Kalon T C Tethong on China Resolution at UNHRCPRESS MEETING ON CHINA RESOLUTION
United Nations, Geneva, Switzerland
18 April, 2001
China has violated the human rights of the Tibetan people for over fifty years in a most brutal way. We have raised the situation of human rights in Tibet before the UN Commission on Human Rights since 1989 to seek the censure of China at the highest UN human rights forum. We will continue with this effort on behalf of the victims of human abuses in Tibet and China.
We remain grateful that the United States of America has again submitted a China resolution to censure Beijing for its continued human rights abuses in China and Tibet at this year’s Commission session. But we remain deeply disappointed that the EU and like-minded western countries have chosen not to co-sponsor the China resolution. We believe such a stand on the part of these countries is contrary to their human rights principles.
As many of you know, the human rights situation in Tibet has not improved. You also know that the human rights situation in Tibet is totally different from that of China. In Tibet, human rights violations are interpreted as being committed under as institutionalised and racially motivated perception of the Chinese authorities.
In spite of all the rhetoric from Beijing that the Tibetans in Tibet are enjoying the fruits of China’s economic success, the reality on the ground is that the Tibetans live in constant fear of discrimination and lack of legal safeguard for defending their economic, social and cultural rights. The so-called Western Development Project being pursued by Beijing endangers the environment of the Tibetan plateau and the survival of the religious, cultural and national identity of the Tibetan people.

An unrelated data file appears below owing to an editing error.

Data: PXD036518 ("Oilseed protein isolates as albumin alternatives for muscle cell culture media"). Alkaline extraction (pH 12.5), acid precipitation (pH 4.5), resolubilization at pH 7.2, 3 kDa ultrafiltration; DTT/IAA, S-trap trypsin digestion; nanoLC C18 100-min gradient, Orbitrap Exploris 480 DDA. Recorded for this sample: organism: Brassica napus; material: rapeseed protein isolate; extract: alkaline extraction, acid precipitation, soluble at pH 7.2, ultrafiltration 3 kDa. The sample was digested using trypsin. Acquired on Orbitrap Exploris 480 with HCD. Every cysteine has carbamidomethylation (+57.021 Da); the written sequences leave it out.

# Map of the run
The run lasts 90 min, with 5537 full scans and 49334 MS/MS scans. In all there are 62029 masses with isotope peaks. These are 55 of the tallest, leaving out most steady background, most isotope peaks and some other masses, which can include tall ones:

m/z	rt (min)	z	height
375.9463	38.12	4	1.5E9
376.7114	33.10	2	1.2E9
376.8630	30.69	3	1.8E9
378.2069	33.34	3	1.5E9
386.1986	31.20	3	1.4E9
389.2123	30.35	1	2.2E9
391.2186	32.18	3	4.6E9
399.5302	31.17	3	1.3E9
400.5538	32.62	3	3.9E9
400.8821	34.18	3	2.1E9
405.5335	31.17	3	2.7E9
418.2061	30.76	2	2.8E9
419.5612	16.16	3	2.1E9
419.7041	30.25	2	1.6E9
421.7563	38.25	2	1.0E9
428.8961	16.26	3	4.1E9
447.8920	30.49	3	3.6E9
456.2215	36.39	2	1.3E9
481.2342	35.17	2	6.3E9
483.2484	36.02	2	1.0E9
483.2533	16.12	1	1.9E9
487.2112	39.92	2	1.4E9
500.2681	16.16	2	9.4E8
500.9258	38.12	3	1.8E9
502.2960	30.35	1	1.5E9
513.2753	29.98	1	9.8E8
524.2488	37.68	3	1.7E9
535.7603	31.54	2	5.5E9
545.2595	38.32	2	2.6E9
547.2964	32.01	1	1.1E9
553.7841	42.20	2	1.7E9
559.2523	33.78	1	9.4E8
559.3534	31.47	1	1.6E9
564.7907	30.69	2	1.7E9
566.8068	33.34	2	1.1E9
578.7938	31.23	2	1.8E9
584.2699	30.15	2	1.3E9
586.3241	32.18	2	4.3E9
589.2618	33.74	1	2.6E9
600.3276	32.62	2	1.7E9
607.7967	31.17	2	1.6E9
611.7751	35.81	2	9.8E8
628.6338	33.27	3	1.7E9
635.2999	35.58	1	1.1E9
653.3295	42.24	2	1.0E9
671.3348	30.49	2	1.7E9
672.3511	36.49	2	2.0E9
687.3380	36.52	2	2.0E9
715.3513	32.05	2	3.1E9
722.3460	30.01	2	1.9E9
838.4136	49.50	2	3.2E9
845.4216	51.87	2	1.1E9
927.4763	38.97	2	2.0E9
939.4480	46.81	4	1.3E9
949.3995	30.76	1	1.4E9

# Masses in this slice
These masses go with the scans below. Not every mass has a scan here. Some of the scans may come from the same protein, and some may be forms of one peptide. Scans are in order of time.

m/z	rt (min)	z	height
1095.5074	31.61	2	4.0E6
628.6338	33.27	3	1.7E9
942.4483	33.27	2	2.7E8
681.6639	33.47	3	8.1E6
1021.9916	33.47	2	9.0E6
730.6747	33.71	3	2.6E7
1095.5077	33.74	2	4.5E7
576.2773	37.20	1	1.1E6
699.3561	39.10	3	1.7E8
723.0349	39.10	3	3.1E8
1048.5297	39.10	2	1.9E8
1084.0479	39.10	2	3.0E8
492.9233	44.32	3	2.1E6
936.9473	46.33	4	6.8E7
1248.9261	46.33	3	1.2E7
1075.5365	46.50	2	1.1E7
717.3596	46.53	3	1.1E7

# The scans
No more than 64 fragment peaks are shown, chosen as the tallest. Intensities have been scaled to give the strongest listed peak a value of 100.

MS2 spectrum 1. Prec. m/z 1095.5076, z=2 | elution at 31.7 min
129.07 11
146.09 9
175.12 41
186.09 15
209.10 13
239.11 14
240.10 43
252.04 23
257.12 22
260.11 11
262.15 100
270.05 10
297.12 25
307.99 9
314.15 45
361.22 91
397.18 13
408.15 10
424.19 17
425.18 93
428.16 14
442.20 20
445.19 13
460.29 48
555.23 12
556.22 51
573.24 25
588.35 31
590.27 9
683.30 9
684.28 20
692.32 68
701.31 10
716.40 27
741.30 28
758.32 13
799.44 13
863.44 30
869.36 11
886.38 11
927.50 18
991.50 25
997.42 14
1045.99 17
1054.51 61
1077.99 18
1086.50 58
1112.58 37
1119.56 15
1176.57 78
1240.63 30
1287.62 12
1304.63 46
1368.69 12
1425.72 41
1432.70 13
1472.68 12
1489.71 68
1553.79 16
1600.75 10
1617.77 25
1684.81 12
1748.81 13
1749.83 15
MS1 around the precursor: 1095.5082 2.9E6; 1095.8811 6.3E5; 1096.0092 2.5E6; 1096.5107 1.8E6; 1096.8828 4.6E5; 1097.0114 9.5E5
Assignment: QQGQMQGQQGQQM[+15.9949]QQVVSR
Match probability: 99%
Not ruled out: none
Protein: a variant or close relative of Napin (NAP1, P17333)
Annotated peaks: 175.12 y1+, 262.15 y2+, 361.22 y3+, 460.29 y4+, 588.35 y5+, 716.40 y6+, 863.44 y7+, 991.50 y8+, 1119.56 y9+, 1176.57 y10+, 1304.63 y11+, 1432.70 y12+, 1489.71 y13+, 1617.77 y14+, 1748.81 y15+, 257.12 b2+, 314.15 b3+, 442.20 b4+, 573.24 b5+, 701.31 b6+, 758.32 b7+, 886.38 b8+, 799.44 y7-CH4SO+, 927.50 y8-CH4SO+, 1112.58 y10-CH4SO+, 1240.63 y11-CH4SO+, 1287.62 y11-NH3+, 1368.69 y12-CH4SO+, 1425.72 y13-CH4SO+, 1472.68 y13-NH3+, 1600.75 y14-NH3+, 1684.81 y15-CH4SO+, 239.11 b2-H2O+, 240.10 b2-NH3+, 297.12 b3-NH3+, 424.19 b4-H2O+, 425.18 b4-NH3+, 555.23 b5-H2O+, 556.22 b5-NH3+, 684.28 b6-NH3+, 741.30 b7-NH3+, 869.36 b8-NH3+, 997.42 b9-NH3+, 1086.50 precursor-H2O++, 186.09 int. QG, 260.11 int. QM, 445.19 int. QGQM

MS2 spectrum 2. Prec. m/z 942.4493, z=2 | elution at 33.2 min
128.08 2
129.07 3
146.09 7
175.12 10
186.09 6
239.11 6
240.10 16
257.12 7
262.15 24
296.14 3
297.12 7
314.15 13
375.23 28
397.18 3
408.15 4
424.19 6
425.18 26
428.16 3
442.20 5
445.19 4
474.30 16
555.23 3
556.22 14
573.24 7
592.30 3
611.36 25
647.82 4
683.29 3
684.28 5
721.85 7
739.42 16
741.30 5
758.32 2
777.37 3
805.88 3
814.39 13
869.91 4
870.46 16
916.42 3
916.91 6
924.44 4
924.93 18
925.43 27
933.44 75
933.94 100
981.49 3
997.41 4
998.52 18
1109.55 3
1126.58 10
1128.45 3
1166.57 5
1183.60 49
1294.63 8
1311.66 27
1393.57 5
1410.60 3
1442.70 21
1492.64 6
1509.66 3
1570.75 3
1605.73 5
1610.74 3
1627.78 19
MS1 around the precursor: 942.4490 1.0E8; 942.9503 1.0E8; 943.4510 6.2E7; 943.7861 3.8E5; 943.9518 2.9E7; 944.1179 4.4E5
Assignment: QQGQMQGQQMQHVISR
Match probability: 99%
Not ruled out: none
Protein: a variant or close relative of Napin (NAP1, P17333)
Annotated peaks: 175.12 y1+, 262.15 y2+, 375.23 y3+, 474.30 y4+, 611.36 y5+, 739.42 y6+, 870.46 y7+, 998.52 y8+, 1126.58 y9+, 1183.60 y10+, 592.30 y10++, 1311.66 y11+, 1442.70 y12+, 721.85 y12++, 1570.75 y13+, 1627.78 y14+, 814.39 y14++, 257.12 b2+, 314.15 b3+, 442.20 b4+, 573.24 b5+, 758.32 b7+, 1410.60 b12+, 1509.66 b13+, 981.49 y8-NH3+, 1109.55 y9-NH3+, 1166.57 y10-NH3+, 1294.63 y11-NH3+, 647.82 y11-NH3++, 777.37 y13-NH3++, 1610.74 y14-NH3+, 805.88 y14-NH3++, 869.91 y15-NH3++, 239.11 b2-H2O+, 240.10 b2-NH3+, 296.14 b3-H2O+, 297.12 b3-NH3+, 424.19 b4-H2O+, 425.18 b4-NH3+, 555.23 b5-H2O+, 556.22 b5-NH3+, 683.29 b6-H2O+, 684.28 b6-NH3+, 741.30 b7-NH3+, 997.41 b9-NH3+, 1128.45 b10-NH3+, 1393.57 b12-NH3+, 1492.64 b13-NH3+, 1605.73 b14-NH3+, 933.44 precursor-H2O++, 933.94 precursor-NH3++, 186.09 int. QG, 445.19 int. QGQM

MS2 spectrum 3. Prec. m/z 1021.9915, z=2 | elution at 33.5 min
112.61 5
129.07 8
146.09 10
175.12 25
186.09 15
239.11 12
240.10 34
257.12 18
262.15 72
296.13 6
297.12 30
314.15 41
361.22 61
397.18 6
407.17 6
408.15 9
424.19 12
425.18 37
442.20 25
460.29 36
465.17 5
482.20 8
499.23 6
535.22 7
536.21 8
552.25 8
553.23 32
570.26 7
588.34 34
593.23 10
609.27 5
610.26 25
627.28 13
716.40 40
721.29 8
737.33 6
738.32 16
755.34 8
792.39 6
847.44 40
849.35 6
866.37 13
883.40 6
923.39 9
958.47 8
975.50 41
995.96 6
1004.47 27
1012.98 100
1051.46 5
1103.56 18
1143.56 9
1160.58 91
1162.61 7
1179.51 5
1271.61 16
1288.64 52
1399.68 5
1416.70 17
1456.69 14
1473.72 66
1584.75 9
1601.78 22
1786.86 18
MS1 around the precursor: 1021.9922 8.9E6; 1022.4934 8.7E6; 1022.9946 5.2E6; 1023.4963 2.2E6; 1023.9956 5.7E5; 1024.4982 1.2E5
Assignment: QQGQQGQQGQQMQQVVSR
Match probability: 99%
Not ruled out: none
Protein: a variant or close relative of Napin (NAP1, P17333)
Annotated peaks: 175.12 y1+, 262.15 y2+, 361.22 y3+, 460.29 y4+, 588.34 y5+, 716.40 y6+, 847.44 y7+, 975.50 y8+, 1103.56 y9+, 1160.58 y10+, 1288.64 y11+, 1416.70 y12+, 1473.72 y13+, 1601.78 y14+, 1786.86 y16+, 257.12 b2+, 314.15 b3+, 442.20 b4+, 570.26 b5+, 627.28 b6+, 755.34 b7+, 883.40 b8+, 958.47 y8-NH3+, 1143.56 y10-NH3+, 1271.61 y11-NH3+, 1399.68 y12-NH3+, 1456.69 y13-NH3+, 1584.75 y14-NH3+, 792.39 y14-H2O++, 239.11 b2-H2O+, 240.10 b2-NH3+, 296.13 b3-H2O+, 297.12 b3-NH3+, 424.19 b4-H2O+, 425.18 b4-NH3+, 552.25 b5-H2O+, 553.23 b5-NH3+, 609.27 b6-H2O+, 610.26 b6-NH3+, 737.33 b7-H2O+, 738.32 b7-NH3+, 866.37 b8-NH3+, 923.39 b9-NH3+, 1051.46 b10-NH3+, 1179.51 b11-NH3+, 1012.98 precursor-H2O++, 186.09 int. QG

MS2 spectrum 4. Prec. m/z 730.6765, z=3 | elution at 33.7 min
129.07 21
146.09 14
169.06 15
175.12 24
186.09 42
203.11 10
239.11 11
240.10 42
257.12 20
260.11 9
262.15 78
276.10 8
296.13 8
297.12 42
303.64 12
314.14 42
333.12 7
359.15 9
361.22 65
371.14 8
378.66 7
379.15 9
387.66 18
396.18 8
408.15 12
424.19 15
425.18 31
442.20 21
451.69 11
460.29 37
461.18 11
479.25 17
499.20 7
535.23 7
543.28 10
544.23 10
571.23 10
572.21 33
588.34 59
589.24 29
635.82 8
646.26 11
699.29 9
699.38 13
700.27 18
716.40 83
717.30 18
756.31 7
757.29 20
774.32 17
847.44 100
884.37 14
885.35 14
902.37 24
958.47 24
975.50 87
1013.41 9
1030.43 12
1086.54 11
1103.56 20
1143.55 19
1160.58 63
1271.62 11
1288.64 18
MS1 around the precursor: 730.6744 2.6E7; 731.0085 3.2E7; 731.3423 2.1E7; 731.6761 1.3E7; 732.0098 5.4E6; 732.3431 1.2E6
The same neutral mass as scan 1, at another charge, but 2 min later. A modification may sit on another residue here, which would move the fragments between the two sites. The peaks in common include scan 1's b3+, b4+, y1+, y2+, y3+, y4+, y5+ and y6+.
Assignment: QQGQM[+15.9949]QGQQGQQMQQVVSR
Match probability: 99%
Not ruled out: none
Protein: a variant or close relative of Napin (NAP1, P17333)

His Holiness the Dalai Lama and Tibetans remain consistent on our approach to reach a mutually acceptable solution to the Tibet issue through dialogue with the Chinese authorities. However, we remain deeply concerned about the sincerity of the Chinese leadership to resolve our differences through negotiated settlement on the future of Tibet.
In this regard it is ironic that at the Commission, China insists on dialogue to resolve differences on human rights issues, but on the issue of Tibet, Beijing refuses to engage in any substantive efforts to resolve the issue of Tibet.
The signing of MOU between the Chinese authorities and the Office of the UN High Commissioner for Human Rights, and China’s ratification of the Covenant on Economic, Social and Cultural Rights, are being seen as a positive developments. But this gesture does not mean that the Chinese authorities are committed to implementing the substance of the documents. Similarly, we remain concerned about China’s co-operation with the mechanism of the Commission when Beijing has failed to receive the Special Rapporteur on Torture for the past three years.
In the light of the above, we believe the Commission on Human Rights is the legitimate body to scrutinise China’s record on human rights if the UN body wishes to preserve its credibility. This UN forum should not be selective in its condemnation of countries, big or small, when such nations are responsible for gross and systematic violation of human rights.
Kalon Tsewang Choegyal Tethong
Central Tibetan Administration